We didn’t really have any particular plan or route, we just followed the shops that lined the streets. I was able to buy a Burgundy colored Greek Fisherman’s hat for 30. I loved thi hat, unfortunately, it is now destroyed because my dog Malena ate it. The steps of Monastiraki Metro Station is filled with musicians singing their hearts out for some change. I watched them from the fence of Hadrian’s Library while Cholo took a video of them.

Hadrian’s Library is right in the middle of Monastiraki Square. We didn’t enter because we didn’t want to pay for it. You can actually see the ruin from the iron fence around it. We didn’t realize that the Ancient Agora of Athens lies between Monastiraki and the Acropolis. If we only had the energy to walk farther on our first visit, we would have ended up here.

We spent the remainder of the afternoon leisurely walking around the Ancient Agora of Athens. The ancient market basks in the glow of the Acropolis. There are ruins all around. I was so amazed at seeing the ancient horologion (clock tower) right in the middle of the site. It might be  a common thing to those who live here, but what a sight to see every day. We saw one house, very modern, but the patio is made of glass. When we took a peek and we were shocked to see that there were ancient ruins beneath it. That house must be very expensive right now.  Not to mention, a small Byzantine Church lives directly across the street from it?

We remarkably found ourselves at Aeropagus Hill, which lies at the base of the Acropolis. This is where we watched the sunset on our first full day in Athens and remarkably on our last day as well. Very fitting. We slowly retrace our steps through the ruins of Athens – the sun was now well below the horizon and it was time for us to grab dinner.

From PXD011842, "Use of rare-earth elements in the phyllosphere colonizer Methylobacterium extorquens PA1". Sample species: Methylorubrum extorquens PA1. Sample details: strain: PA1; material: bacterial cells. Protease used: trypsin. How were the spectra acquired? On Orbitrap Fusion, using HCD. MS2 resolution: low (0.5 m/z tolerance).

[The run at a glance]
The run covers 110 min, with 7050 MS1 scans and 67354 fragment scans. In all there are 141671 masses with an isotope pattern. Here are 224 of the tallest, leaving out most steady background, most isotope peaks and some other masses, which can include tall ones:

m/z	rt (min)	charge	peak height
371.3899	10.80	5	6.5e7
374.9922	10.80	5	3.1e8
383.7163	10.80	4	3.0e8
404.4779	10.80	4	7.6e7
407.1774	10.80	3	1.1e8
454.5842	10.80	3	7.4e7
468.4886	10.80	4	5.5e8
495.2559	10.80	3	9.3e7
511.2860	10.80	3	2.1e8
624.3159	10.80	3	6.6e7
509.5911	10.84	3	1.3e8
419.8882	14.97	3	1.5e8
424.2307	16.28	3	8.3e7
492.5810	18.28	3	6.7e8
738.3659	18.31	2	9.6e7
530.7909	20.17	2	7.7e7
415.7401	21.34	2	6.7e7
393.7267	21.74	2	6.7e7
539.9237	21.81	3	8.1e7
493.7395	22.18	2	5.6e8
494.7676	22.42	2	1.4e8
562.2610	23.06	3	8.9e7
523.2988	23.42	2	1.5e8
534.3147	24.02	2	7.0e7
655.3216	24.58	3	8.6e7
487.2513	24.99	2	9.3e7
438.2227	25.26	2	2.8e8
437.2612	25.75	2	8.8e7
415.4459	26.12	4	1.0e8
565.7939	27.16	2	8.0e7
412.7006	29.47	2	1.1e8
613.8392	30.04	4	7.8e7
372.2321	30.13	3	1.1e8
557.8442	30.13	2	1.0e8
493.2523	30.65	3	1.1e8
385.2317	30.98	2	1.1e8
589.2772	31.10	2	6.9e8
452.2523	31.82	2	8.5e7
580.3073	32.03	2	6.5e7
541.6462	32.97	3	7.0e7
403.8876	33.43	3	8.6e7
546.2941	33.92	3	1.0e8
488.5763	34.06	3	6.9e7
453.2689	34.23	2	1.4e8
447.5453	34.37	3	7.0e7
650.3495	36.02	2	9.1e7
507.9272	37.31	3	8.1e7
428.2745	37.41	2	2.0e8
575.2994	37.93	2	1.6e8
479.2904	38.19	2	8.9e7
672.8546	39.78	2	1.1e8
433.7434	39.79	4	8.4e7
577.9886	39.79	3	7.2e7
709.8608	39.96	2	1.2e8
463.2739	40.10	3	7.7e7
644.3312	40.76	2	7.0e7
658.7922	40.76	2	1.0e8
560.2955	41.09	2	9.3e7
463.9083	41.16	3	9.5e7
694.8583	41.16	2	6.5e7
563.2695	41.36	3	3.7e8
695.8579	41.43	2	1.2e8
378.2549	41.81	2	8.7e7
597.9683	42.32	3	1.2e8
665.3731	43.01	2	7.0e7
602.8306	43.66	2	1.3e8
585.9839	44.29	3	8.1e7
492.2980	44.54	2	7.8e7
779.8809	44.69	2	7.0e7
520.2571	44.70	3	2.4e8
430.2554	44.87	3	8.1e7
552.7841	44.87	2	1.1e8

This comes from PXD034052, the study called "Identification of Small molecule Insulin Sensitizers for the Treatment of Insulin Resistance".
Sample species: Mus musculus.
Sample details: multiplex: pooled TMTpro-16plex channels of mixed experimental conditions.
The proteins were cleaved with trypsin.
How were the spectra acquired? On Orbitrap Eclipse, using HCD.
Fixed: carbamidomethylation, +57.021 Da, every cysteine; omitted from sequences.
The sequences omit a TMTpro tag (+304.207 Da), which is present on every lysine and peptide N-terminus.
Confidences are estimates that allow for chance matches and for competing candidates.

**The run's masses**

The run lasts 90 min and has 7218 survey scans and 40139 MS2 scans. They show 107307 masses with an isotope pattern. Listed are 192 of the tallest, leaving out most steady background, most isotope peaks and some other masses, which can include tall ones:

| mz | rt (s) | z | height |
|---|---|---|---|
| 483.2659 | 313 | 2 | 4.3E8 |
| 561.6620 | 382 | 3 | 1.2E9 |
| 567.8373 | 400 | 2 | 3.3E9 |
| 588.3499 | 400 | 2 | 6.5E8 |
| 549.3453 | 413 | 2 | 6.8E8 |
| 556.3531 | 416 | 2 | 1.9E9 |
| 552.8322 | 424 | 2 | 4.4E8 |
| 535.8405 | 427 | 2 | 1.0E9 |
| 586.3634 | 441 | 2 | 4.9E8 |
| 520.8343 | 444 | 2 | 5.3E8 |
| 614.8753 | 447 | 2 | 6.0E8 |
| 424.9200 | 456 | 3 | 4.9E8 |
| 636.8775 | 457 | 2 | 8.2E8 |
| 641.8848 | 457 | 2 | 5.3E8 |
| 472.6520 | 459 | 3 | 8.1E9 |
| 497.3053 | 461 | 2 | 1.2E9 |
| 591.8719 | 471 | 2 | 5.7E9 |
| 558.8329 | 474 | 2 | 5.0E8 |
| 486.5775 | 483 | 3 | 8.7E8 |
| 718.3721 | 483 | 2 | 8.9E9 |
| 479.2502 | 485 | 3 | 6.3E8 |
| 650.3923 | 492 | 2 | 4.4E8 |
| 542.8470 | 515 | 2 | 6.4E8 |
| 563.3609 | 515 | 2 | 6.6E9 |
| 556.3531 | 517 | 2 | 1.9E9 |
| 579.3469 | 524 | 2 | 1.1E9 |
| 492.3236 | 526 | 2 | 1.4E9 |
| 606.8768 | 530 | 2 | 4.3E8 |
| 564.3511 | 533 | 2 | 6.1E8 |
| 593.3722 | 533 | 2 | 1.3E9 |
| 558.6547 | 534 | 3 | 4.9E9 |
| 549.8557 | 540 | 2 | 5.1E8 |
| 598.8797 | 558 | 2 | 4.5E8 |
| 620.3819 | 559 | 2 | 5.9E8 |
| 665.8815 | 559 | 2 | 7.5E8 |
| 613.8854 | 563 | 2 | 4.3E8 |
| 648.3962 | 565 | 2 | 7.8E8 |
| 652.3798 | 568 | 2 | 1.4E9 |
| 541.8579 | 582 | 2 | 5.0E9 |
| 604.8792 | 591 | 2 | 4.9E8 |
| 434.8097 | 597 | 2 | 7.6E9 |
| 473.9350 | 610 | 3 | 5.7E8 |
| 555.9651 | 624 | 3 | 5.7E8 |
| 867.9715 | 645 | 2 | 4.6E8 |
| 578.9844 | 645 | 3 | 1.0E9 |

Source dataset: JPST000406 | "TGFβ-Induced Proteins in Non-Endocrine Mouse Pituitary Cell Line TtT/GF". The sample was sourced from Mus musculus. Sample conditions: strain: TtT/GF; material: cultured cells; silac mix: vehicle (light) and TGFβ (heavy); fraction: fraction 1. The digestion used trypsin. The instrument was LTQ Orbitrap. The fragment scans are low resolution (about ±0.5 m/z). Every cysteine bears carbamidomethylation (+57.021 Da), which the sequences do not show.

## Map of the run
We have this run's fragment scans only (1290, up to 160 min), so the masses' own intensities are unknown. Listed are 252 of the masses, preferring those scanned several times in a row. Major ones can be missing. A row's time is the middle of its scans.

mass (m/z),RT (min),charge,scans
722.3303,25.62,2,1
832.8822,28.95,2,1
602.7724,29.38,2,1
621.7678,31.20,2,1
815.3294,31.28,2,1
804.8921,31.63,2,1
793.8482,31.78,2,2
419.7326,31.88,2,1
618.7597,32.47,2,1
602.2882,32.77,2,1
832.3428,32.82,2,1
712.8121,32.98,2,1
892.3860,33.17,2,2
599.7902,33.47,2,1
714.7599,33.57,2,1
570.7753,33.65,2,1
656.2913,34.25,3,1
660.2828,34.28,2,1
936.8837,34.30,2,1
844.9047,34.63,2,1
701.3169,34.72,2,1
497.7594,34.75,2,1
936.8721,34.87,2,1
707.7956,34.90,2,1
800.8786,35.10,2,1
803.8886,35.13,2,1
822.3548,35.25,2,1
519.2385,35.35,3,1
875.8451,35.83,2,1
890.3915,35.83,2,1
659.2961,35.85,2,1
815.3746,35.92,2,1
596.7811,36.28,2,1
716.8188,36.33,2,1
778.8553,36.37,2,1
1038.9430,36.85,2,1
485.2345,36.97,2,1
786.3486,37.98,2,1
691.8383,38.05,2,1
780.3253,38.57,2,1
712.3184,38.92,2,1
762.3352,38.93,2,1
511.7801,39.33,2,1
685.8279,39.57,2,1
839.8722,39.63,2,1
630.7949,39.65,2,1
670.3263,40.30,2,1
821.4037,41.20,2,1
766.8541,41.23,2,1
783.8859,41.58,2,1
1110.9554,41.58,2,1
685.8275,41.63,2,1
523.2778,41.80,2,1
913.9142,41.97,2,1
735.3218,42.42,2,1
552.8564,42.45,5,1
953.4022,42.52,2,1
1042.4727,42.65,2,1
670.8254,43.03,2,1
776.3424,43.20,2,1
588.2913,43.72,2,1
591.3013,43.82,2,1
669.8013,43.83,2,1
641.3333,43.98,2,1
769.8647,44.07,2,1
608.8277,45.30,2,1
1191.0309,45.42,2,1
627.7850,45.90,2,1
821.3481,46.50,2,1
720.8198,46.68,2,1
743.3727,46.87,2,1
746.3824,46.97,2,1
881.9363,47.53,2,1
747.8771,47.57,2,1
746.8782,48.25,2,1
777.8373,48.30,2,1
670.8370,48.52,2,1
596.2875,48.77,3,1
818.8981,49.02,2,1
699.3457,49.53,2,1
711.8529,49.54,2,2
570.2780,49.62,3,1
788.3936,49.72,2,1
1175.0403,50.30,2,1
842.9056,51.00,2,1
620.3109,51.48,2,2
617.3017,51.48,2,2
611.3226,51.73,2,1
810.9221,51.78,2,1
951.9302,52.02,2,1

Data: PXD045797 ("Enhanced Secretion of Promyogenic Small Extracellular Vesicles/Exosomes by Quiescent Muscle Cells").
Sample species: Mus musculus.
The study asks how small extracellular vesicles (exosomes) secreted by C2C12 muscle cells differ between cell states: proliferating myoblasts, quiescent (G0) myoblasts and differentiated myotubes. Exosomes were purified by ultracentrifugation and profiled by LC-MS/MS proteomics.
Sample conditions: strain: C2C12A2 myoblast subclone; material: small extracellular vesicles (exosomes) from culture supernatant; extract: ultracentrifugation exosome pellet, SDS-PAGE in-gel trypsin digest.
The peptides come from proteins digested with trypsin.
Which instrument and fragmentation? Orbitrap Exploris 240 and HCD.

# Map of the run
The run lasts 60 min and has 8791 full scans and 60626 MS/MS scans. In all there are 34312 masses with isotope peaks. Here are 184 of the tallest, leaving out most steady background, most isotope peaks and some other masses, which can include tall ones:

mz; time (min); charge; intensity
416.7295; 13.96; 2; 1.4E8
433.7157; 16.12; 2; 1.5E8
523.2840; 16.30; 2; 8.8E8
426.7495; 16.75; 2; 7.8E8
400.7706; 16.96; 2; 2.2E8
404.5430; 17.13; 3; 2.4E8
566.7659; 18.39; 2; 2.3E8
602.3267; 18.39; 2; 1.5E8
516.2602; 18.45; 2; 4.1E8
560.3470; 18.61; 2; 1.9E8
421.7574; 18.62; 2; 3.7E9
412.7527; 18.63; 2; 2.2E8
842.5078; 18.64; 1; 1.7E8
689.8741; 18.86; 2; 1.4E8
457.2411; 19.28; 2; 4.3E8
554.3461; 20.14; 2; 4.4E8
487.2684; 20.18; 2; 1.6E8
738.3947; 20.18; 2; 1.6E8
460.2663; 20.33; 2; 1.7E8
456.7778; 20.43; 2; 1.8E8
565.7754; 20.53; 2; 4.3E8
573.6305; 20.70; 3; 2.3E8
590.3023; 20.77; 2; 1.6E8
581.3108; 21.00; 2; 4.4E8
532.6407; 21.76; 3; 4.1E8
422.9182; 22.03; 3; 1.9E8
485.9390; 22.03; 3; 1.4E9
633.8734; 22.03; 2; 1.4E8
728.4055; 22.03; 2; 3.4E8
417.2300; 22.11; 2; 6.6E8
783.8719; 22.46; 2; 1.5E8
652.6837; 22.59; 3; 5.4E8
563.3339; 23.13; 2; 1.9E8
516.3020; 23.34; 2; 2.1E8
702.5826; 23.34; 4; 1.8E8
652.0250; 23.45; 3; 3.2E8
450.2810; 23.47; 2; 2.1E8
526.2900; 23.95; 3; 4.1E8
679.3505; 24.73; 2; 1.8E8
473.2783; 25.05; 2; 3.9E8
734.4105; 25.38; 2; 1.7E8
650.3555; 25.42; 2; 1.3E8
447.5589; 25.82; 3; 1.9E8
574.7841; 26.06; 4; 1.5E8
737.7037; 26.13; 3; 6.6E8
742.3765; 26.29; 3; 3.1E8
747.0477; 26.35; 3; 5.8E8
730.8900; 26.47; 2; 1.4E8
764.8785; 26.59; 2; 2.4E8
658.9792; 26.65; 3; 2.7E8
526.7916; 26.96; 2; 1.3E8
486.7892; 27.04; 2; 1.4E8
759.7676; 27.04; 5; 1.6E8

Last Night In Athens

Our last night in Athens was spent with our good friend Tracey. I briefly wrote about her and her husband J. The were our missionary friends who moved from the Philippines to the island of Lesvos, yes it is in Greece, to help the plight of the refugees in the islands. We had a wonderful dinner –  pica pica style in a restaurant names The Spot, it was a very easy walk from our rented flat. We even saw the Acropolis fully lit on our way there.

We were so lucky we were able to catch up on each other. She was scheduled to fly out to Turkey the following day a few hours before our scheduled flight home.

Tracey by the way is an amazing tour hostess and organizer. If you guys are planning to tour Greece, Israel, Morocco, Turkey and/or Italy – check her out at www.followyourhearttours.com. She might just be the one you are looking for.